Effects of Probiotic Supplementation during Pregnancy on the Future Maternal Risk of Metabolic Syndrome

Int J Mol Sci. 2022 Jul 26;23(15):8253. doi: 10.3390/ijms23158253.

Abstract

Probiotics are live microorganisms that induce health benefits in the host. Taking probiotics is generally safe and well tolerated by pregnant women and their children. Consumption of probiotics can result in both prophylactic and therapeutic effects. In healthy adult humans, the gut microbiome is stable at the level of the dominant taxa: Bacteroidetes, Firmicutes and Actinobacteria, and has a higher presence of Verrucomicrobia. During pregnancy, an increase in the number of Proteobacteria and Actinobacteria phyla and a decrease in the beneficial species Roseburia intestinalis and Faecalibacterium prausnitzii are observed. Pregnancy is a "window" to the mother's future health. The aim of this paper is to review studies assessing the potentially beneficial effects of probiotics in preventing the development of diseases that appear during pregnancy, which are currently considered as risk factors for the development of metabolic syndrome, and consequently, reducing the risk of developing maternal metabolic syndrome in the future. The use of probiotics in gestational diabetes mellitus, preeclampsia and excessive gestational weight gain is reviewed. Probiotics are a relatively new intervention that can prevent the development of these disorders during pregnancy, and thus, would reduce the risk of metabolic syndrome resulting from these disorders in the mother's future.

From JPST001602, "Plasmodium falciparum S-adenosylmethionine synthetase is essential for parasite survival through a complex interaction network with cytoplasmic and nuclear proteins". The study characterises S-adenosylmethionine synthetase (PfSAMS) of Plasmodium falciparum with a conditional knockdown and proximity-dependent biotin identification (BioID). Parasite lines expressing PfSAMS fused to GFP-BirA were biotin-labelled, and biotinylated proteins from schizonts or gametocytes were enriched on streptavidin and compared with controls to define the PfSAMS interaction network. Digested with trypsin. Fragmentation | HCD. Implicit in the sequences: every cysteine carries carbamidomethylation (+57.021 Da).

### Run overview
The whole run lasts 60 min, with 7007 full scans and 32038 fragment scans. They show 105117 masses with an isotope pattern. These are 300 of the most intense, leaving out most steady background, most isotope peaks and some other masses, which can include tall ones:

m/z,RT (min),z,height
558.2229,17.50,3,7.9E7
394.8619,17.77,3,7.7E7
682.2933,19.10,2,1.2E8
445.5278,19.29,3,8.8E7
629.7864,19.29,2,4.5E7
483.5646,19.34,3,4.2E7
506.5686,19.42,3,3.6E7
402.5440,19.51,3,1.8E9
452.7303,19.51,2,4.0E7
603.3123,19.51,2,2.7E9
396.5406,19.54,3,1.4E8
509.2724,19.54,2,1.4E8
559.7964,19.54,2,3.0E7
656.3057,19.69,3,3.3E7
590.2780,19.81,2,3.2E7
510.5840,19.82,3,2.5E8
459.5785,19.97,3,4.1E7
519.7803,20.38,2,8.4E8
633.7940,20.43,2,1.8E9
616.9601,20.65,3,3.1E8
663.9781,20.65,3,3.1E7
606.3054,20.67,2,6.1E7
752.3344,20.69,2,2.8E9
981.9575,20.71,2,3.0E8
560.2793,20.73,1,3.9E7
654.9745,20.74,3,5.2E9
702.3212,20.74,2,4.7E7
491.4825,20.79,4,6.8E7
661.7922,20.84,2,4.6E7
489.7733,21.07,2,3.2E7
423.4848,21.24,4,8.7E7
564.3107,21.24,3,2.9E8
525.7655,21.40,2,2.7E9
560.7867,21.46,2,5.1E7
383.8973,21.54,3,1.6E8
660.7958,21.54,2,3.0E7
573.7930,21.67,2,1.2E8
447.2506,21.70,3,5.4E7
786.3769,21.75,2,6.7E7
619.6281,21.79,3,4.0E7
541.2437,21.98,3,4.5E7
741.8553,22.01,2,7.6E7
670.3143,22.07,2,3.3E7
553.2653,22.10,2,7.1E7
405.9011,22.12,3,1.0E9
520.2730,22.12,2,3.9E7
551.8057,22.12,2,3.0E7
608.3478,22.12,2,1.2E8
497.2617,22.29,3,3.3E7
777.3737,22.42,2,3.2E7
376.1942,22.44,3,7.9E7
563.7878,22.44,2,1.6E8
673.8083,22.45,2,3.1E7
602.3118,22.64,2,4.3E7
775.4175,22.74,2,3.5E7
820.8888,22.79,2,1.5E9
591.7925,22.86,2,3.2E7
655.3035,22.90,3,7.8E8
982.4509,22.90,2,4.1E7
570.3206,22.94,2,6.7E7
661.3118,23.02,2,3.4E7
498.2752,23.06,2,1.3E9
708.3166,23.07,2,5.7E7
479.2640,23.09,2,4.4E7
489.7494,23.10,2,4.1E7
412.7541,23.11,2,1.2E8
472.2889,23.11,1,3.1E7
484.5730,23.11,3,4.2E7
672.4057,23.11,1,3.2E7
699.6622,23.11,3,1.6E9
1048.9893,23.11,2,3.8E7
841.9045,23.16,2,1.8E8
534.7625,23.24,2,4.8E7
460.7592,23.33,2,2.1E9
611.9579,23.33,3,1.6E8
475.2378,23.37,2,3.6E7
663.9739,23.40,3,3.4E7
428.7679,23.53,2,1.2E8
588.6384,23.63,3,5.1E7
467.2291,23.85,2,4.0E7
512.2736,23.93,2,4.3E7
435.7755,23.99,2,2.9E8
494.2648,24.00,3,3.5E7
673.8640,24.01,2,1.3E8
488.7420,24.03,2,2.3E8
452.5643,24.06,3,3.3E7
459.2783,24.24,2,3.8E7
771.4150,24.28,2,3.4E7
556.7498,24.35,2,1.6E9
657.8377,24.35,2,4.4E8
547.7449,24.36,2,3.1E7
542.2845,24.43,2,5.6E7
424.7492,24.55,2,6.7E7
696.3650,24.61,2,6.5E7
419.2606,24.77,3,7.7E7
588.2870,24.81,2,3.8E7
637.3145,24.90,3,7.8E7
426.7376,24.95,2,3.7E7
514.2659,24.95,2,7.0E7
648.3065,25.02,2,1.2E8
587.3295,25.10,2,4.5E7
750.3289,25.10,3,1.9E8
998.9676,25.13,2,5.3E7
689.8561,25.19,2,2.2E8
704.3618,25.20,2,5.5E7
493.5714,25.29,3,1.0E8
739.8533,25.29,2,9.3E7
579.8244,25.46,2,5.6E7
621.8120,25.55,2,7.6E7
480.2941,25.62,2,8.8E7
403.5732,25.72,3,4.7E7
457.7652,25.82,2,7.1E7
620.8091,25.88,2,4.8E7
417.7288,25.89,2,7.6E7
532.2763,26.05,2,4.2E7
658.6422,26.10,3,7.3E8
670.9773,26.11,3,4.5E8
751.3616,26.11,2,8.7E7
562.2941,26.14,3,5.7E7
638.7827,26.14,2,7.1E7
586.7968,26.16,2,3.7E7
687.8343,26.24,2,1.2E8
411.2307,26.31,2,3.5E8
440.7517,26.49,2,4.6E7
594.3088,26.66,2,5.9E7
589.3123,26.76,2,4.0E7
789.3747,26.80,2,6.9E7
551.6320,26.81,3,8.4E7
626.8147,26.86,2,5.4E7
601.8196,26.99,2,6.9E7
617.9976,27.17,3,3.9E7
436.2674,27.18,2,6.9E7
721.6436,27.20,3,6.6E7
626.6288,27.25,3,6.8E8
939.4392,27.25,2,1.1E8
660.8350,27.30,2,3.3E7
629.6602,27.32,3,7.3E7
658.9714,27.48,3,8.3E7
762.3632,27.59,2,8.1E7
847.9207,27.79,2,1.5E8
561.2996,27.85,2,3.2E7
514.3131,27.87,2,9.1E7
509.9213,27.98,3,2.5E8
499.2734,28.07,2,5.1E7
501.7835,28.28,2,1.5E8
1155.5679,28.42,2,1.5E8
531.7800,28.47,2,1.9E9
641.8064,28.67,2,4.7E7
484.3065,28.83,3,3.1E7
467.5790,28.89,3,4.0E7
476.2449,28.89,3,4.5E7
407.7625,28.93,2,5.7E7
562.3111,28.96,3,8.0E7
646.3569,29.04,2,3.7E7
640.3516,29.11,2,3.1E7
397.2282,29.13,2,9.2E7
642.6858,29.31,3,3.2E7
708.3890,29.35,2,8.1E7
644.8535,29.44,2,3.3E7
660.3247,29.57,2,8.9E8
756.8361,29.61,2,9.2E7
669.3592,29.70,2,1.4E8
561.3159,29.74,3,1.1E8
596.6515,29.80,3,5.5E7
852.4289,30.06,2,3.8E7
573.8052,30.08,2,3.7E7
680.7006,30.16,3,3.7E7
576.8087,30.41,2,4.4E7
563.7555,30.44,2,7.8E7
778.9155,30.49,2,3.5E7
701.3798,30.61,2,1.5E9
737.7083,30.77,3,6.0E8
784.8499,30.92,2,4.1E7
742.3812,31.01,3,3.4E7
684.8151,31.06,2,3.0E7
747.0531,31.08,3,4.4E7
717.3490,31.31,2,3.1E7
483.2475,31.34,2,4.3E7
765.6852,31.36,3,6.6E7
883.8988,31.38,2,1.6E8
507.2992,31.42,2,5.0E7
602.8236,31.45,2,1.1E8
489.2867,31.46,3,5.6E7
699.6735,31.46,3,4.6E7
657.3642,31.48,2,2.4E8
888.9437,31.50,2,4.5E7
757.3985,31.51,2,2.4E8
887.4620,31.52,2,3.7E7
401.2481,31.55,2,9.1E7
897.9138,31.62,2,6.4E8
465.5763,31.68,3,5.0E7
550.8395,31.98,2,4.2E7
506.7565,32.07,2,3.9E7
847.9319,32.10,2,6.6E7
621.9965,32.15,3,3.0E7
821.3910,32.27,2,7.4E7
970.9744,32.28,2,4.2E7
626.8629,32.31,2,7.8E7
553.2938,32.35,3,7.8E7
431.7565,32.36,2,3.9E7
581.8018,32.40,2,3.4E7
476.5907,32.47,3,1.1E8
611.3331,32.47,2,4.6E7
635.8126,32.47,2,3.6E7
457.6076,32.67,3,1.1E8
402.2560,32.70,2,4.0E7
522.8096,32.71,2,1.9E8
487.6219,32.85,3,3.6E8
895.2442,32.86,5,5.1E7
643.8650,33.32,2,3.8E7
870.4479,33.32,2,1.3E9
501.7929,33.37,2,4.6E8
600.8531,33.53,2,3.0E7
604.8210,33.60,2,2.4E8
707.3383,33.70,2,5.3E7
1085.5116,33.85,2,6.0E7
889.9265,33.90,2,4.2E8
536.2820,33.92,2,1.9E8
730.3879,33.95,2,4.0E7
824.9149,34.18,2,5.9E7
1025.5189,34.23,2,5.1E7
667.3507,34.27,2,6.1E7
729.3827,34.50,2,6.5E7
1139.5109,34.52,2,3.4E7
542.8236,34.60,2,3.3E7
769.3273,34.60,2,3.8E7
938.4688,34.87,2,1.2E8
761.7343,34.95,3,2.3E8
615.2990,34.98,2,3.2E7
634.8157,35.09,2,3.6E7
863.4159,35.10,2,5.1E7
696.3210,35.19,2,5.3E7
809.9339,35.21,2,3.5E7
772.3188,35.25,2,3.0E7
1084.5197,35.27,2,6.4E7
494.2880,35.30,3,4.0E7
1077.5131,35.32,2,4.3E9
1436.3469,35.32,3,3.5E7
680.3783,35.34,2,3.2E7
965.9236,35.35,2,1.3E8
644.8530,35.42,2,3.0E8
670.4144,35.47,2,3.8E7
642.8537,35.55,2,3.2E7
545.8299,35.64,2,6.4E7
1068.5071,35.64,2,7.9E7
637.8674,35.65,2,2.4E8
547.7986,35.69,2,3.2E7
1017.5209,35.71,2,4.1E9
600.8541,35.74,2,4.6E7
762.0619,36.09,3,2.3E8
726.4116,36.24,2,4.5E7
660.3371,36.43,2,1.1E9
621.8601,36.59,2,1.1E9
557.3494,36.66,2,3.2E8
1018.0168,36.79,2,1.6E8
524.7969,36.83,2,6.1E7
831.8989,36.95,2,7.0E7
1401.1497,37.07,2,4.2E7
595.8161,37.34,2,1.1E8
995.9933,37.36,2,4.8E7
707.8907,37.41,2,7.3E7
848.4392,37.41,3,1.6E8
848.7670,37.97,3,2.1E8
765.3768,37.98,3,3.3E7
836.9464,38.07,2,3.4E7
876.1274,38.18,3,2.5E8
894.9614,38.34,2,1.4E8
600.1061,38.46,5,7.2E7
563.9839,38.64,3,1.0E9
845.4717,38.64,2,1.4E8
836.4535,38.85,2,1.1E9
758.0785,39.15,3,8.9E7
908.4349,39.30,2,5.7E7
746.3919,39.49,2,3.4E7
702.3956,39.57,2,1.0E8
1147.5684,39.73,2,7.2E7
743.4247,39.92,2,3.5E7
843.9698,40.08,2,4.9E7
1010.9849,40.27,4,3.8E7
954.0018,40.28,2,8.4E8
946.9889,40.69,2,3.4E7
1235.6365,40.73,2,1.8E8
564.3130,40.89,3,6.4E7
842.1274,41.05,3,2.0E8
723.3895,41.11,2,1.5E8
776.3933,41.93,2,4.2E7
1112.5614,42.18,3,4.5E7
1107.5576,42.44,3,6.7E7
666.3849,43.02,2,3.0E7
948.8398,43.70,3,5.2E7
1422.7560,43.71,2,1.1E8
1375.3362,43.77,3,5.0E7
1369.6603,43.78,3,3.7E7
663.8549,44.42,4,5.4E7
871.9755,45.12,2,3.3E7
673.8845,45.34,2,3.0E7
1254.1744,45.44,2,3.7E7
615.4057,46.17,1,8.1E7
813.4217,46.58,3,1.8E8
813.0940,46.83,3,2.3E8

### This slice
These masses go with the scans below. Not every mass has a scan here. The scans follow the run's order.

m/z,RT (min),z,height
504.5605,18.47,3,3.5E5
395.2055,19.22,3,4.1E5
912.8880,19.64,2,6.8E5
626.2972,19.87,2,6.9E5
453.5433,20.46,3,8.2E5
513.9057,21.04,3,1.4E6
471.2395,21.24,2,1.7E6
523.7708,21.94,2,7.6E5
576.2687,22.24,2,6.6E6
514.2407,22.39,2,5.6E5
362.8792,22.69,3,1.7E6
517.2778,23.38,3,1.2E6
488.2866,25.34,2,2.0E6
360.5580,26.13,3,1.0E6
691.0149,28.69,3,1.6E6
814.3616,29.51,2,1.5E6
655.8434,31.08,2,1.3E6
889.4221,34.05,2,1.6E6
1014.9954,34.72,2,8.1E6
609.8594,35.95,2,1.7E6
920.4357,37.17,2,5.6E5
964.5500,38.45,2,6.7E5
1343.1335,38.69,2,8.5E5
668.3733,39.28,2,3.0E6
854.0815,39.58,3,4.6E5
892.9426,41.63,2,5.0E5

Keywords: gestational diabetes mellitus; metabolic syndrome; microbiome; obesity; preeclampsia; pregnant women; probiotic supplementation.

Publication types

  • Review

MeSH terms

  • Adult
  • Child
  • Diabetes, Gestational* / metabolism
  • Diabetes, Gestational* / prevention & control
  • Female
  • Gastrointestinal Microbiome*
  • Gestational Weight Gain*
  • Humans
  • Metabolic Syndrome* / prevention & control
  • Pregnancy
  • Probiotics* / therapeutic use
  • Weight Gain

Grant support

This research was funded by the Medical University of Lublin, grant number 332,336.